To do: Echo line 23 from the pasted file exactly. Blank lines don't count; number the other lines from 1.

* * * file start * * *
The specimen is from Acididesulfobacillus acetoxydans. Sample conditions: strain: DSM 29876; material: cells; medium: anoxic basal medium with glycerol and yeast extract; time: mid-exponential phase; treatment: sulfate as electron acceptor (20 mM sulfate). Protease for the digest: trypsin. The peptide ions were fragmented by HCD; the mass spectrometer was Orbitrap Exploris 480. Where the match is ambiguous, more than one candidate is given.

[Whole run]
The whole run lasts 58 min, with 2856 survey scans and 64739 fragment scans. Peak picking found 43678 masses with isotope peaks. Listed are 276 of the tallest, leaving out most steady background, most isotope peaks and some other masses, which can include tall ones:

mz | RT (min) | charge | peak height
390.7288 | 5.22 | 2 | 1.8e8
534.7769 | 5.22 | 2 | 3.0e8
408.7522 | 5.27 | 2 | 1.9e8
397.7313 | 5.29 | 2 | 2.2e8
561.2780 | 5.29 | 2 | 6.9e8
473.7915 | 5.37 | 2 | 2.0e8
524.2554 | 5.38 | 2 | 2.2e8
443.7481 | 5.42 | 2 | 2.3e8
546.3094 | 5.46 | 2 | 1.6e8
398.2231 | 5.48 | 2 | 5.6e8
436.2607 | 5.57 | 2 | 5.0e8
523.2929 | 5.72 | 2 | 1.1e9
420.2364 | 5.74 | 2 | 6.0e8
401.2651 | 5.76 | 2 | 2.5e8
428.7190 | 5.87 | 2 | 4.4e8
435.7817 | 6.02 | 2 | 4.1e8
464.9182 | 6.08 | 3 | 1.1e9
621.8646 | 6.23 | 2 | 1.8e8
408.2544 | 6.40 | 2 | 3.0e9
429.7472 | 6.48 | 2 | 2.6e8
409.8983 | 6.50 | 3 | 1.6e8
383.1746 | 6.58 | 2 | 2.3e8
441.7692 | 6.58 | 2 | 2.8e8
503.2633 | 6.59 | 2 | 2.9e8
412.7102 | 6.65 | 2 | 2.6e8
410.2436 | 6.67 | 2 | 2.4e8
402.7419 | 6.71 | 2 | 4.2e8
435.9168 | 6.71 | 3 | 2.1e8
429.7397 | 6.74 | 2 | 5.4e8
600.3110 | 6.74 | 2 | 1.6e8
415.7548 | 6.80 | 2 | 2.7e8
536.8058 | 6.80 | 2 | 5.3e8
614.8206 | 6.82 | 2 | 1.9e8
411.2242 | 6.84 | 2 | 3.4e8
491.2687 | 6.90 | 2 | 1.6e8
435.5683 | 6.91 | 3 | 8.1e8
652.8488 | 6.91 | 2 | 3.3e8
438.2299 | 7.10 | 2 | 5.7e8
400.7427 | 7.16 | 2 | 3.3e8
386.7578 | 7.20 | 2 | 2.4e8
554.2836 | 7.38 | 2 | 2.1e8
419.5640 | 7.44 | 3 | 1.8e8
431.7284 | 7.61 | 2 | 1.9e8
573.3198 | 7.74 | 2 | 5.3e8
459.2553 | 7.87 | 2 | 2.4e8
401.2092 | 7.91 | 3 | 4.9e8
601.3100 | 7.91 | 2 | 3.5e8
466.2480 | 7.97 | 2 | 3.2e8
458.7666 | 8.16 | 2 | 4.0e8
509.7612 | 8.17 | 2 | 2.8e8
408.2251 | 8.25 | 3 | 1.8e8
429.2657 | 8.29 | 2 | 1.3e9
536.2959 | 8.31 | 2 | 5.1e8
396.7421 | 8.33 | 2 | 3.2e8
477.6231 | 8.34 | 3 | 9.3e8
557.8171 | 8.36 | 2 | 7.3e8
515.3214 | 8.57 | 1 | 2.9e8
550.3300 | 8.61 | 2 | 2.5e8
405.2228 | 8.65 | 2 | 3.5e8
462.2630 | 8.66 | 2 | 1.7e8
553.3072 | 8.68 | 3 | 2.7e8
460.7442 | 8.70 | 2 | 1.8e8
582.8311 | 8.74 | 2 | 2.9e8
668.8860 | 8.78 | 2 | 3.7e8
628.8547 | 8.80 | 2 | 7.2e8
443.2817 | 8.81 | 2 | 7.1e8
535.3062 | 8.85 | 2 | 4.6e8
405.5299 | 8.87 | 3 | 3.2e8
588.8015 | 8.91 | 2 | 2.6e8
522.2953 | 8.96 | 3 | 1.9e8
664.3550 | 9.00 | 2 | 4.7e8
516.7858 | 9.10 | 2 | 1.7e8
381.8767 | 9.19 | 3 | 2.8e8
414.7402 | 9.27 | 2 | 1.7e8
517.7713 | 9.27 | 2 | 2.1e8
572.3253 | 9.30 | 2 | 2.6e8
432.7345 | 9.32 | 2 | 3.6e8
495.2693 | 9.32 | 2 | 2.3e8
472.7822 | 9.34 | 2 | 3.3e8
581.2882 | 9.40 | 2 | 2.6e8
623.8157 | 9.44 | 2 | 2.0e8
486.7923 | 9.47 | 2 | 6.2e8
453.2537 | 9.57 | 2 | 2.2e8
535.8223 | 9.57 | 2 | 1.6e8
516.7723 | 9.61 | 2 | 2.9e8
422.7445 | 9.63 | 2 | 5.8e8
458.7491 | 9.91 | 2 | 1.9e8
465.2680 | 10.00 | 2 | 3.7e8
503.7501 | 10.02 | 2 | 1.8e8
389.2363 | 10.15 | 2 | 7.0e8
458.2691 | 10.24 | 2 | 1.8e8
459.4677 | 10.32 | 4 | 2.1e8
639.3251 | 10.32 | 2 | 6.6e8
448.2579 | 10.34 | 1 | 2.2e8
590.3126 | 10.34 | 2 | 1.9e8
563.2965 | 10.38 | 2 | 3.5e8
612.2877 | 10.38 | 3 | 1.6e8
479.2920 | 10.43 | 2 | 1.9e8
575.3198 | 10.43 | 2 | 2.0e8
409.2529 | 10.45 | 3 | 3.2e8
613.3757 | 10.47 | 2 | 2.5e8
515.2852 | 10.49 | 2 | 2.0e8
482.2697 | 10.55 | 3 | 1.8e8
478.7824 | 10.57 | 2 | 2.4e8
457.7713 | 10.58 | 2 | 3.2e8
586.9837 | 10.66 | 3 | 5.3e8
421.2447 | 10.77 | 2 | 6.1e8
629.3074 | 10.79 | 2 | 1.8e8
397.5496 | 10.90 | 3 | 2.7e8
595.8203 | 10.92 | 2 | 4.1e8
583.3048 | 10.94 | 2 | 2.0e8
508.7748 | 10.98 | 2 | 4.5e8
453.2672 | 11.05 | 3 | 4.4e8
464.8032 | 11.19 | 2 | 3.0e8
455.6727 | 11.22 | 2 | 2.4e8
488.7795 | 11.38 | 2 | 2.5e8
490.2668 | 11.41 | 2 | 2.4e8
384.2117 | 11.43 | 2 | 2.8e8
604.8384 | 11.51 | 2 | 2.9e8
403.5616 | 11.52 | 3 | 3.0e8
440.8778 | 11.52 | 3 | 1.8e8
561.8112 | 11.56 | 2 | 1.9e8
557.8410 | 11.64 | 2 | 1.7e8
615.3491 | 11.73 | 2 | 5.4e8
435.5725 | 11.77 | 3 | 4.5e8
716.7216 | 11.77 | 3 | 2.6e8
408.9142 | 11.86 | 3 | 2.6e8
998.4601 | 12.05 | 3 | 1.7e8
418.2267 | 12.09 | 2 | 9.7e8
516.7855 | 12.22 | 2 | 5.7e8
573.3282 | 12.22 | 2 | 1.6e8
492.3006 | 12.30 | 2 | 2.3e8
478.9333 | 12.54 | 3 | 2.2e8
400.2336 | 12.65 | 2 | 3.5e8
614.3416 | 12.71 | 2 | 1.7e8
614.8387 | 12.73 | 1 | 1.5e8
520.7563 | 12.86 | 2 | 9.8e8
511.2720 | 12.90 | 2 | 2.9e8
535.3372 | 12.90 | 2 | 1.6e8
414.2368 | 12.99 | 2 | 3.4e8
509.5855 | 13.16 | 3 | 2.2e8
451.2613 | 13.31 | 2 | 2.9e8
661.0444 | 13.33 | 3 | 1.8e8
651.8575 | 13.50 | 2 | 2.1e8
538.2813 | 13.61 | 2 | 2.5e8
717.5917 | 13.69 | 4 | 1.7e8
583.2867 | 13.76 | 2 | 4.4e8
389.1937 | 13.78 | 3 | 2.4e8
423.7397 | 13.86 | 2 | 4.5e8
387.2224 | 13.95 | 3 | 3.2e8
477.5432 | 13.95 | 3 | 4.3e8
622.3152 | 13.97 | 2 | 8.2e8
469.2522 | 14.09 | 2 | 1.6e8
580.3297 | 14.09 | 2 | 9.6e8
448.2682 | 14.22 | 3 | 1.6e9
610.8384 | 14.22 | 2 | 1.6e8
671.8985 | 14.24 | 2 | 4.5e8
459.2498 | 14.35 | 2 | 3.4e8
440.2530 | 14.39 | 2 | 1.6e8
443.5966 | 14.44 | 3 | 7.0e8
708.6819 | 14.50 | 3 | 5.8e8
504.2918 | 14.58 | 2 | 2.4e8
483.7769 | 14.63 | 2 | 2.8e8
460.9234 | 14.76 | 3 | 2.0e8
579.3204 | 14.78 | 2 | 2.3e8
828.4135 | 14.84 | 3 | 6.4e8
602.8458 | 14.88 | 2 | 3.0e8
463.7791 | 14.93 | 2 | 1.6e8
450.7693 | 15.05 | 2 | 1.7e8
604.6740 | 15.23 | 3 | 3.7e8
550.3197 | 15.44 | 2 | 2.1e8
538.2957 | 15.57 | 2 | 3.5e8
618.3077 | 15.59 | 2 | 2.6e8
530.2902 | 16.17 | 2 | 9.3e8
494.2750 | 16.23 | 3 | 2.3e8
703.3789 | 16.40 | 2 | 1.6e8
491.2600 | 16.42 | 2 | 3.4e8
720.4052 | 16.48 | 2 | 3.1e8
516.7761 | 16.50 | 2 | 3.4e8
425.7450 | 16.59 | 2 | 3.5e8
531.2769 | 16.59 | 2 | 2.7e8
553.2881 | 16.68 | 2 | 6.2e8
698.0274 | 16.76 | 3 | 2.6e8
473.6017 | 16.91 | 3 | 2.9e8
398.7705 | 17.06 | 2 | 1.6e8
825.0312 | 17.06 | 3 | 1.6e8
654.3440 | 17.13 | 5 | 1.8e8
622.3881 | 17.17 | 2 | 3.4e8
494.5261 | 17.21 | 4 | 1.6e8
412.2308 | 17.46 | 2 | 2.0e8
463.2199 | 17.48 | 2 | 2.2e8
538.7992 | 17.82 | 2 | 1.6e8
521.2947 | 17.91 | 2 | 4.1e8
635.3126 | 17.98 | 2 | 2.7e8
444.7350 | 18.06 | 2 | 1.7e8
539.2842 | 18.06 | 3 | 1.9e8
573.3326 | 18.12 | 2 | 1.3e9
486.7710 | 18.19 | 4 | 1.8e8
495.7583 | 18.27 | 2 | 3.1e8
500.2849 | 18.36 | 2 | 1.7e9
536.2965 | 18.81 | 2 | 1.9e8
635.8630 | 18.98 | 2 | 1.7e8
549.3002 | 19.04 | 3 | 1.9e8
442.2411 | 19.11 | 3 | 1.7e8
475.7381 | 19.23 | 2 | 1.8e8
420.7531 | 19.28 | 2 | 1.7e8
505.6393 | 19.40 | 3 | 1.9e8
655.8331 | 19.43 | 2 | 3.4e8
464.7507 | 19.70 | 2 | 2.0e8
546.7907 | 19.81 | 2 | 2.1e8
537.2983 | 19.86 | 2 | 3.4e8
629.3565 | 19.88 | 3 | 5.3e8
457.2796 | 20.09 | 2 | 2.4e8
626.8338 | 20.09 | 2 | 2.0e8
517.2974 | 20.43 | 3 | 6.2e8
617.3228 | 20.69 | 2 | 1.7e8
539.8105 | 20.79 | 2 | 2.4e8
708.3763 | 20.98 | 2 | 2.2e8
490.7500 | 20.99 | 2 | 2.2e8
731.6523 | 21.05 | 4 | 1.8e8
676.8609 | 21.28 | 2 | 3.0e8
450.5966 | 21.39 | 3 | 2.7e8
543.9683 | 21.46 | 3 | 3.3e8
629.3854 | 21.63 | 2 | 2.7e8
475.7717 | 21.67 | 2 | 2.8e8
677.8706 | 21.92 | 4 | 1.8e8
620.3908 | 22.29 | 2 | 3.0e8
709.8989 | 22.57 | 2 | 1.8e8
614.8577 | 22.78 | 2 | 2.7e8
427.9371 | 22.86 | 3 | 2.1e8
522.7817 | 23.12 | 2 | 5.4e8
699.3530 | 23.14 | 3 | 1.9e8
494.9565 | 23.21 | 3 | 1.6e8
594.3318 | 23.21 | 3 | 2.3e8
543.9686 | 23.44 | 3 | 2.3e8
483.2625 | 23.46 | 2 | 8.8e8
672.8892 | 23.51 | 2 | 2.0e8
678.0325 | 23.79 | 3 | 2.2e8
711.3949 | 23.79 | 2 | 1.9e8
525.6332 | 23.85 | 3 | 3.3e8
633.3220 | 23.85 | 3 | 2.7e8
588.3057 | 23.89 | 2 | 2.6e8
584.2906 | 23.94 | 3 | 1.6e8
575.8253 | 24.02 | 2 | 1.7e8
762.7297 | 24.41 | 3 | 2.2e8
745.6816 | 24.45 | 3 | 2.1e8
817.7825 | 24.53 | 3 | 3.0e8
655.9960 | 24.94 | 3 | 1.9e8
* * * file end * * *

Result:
408.2544 | 6.40 | 2 | 3.0e9